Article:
Compare any two graphics cards:
GeForce GTS 250 1GB vs Radeon HD 5670
IntroThe GeForce GTS 250 1GB uses a 65/55 nm design. nVidia has clocked the core frequency at 738 MHz. The GDDR3 memory is set to run at a frequency of 1100 MHz on this specific model. It features 128 SPUs along with 64 Texture Address Units and 16 ROPs.
Compare those specs to the Radeon HD 5670, which features a clock speed of 775 MHz and a GDDR5 memory frequency of 1000 MHz. It also features a 128-bit memory bus, and makes use of a 40 nm design. It is comprised of 400(80x5) SPUs, 20 TAUs, and 8 ROPs.
Power Usage and Theoretical Benchmarks
Power Consumption (Max TDP)
In theory, the GeForce GTS 250 1GB will be 10% faster than the Radeon HD 5670 overall, due to its higher data rate. (explain)
Texel RateThe GeForce GTS 250 1GB should be a lot (more or less 205%) more effective at texture filtering than the Radeon HD 5670. (explain)
Pixel RateThe GeForce GTS 250 1GB is much (about 90%) faster with regards to FSAA than the Radeon HD 5670, and also should be capable of handling higher screen resolutions better. (explain)
Please note that the above 'benchmarks' are all just theoretical - the results were calculated based on the card's specifications, and real-world performance may (and probably will) vary at least a bit.
Please note that the price comparisons are based on search keywords - sometimes it might show cards with very similar names that are not exactly the same as the one chosen in the comparison. We do try to filter out the wrong results as best we can, though.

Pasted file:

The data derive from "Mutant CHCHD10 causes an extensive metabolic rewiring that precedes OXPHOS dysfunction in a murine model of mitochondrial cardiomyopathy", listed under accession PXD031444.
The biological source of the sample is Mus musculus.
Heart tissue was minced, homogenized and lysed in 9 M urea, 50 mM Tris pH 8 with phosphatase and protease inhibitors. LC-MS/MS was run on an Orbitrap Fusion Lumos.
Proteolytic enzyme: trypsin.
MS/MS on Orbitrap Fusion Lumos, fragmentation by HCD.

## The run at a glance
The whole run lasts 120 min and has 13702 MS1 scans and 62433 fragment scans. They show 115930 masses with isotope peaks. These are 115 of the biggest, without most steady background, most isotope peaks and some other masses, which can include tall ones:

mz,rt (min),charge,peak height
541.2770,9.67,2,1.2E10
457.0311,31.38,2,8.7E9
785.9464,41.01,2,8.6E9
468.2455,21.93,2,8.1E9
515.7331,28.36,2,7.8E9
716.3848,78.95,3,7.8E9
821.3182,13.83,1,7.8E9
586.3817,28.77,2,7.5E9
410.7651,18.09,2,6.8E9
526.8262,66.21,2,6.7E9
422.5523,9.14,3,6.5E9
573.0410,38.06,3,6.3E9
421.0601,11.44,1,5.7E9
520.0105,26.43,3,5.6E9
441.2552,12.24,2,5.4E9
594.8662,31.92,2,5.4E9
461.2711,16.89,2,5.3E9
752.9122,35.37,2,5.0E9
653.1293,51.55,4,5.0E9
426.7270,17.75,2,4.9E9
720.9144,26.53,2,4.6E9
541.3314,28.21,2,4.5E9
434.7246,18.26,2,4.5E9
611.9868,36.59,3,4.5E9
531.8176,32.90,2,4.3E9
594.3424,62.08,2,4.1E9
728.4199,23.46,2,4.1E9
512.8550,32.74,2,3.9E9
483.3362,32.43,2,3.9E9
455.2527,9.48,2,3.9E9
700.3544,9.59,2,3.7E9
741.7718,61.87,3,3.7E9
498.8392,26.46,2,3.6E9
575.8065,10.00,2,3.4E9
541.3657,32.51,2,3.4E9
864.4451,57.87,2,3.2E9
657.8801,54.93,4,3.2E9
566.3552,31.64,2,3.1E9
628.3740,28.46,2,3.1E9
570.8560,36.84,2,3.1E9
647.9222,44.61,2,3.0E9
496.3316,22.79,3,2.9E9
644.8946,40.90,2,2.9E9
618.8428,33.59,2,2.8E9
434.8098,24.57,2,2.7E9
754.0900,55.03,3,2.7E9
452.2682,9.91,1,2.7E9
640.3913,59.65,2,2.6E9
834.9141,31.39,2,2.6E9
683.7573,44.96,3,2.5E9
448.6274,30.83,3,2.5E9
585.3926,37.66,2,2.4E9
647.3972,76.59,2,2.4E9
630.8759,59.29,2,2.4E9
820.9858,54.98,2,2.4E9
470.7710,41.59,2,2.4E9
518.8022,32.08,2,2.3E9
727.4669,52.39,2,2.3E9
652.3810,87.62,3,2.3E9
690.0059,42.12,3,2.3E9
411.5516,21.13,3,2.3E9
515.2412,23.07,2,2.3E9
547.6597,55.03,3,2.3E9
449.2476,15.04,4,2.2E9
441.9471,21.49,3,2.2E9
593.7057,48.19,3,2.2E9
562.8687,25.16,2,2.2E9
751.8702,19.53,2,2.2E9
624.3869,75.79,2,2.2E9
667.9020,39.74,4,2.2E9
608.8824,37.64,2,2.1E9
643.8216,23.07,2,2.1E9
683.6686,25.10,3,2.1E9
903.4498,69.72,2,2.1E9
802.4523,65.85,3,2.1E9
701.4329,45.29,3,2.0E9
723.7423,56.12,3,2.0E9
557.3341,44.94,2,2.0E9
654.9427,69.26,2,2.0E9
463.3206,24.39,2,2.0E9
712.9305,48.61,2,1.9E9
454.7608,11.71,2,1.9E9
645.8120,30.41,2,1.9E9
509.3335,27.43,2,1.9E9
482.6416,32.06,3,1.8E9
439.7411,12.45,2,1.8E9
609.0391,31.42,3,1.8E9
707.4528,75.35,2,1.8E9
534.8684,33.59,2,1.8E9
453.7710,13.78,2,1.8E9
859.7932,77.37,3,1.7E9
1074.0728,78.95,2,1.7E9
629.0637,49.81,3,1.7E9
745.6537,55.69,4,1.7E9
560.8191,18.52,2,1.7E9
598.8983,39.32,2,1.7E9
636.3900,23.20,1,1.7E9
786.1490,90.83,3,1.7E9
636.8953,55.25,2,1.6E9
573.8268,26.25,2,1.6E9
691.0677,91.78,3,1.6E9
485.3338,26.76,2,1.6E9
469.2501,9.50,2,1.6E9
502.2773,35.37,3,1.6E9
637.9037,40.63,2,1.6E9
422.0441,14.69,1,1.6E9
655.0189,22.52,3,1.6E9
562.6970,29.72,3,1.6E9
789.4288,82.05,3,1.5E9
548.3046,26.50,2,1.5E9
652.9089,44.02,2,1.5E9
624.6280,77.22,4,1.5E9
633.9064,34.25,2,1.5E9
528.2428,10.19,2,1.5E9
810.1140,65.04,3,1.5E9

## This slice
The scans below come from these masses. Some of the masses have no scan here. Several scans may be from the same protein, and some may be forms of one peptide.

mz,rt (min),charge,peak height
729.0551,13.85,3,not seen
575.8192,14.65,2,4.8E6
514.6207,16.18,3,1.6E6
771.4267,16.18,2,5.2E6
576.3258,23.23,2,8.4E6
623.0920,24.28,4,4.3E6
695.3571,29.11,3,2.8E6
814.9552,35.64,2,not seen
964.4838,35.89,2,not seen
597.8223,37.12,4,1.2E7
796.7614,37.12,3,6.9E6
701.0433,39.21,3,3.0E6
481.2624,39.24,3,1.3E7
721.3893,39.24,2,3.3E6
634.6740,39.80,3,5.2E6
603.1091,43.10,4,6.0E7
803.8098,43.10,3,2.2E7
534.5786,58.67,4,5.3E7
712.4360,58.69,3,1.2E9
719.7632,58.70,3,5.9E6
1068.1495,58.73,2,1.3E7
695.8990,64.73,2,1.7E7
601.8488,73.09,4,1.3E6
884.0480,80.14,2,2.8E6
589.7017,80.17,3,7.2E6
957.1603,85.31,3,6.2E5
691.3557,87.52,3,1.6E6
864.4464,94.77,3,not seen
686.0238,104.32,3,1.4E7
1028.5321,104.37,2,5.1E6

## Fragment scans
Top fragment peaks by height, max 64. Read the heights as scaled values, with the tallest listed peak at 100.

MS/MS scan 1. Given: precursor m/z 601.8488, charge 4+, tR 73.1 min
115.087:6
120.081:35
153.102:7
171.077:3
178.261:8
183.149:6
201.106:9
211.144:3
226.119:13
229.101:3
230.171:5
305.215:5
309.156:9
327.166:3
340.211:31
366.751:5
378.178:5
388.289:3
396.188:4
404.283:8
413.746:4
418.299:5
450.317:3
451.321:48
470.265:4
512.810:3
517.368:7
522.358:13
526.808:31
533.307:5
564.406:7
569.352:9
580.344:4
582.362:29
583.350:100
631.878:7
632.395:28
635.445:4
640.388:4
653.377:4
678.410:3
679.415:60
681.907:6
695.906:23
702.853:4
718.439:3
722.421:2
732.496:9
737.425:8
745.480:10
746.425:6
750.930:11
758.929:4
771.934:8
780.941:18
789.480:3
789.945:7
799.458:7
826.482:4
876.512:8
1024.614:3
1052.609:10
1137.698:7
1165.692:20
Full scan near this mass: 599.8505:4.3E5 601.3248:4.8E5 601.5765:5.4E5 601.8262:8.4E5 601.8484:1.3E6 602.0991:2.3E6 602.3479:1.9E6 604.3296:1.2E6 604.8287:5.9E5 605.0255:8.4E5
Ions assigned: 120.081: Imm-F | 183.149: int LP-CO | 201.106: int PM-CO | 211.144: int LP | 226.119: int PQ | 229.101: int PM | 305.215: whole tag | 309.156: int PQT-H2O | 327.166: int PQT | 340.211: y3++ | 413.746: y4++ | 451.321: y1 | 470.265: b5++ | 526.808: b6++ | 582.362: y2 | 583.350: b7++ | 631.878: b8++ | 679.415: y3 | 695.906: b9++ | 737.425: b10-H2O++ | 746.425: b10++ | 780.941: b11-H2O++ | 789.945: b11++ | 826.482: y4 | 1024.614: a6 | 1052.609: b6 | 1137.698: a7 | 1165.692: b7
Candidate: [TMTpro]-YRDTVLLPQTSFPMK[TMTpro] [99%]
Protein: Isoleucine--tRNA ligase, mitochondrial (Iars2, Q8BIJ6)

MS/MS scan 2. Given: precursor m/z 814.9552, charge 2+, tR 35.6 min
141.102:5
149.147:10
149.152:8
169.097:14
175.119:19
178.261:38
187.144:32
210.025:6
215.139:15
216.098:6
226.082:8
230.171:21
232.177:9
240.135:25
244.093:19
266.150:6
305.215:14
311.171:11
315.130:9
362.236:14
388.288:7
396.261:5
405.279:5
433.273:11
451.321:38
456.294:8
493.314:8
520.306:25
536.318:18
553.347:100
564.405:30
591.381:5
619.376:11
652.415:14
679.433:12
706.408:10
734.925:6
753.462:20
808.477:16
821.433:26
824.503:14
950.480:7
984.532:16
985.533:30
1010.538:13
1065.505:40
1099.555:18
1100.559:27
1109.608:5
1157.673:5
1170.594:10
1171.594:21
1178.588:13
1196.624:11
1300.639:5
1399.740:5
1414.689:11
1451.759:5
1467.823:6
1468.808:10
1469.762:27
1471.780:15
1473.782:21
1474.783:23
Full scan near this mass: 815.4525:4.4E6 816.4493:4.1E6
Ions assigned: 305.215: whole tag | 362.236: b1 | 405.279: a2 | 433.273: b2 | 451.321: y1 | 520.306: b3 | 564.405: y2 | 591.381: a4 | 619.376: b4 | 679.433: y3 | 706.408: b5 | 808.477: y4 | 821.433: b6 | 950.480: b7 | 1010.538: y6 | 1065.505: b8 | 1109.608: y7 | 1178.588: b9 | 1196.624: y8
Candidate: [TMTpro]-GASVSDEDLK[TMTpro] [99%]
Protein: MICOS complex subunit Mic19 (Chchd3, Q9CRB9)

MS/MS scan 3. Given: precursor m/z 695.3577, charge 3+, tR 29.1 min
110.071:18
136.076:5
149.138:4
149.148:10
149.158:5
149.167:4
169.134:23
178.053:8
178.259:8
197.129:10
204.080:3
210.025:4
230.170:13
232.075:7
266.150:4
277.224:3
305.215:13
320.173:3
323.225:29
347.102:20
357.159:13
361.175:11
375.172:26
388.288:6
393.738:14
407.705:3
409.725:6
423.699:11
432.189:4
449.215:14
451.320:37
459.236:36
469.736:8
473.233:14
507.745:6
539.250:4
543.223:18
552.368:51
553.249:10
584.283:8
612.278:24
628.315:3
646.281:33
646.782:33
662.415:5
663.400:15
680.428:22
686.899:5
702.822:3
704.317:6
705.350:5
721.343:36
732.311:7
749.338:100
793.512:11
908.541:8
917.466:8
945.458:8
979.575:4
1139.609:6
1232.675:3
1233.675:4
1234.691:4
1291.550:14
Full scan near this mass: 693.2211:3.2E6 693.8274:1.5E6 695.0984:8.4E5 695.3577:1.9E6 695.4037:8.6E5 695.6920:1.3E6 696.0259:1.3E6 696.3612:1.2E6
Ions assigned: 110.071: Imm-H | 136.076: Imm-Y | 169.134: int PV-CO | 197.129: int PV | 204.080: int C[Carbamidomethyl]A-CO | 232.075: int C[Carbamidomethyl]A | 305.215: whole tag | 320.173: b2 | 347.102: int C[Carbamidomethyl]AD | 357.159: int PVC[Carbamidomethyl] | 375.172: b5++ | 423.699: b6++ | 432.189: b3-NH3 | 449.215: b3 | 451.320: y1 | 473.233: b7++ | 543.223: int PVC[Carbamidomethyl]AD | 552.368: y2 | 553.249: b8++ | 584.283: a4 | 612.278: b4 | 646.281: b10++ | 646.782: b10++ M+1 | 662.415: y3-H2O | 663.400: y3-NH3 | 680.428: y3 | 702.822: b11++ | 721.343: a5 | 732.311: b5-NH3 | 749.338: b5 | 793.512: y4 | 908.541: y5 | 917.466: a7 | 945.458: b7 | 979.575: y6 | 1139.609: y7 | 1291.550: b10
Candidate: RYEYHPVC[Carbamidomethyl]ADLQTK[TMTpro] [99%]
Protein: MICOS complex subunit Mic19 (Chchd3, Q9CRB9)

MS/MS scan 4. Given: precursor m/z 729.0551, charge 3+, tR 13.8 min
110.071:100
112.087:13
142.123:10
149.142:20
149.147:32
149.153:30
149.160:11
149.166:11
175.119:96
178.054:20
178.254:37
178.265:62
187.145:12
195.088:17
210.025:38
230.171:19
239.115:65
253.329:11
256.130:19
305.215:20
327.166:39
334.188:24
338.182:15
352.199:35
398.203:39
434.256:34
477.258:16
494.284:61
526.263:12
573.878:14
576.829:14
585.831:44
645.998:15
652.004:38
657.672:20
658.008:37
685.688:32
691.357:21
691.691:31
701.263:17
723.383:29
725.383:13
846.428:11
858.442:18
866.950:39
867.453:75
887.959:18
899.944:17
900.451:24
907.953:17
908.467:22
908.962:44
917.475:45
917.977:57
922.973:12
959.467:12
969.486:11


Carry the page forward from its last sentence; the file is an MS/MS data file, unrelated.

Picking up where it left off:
Memory Bandwidth: Memory bandwidth is the max amount of information (counted in megabytes per second) that can be transported past the external memory interface in one second. It's worked out by multiplying the interface width by its memory clock speed. If the card has DDR type RAM, it must be multiplied by 2 again. If DDR5, multiply by 4 instead. The higher the bandwidth is, the better the card will be in general. It especially helps with AA, High Dynamic Range and high resolutions.
Texel Rate: Texel rate is the maximum number of texture map elements (texels) that can be processed in one second. This is calculated by multiplying the total texture units of the card by the core speed of the chip. The higher this number, the better the graphics card will be at texture filtering (anisotropic filtering - AF). It is measured in millions of texels in a second.
Pixel Rate: Pixel rate is the maximum number of pixels that the graphics card could possibly record to its local memory in one second - measured in millions of pixels per second. The number is calculated by multiplying the amount of ROPs by the clock speed of the card. ROPs (Raster Operations Pipelines - aka Render Output Units) are responsible for outputting the pixels (image) to the screen. The actual pixel rate also depends on lots of other factors, most notably the memory bandwidth of the card - the lower the bandwidth is, the lower the potential to reach the max fill rate.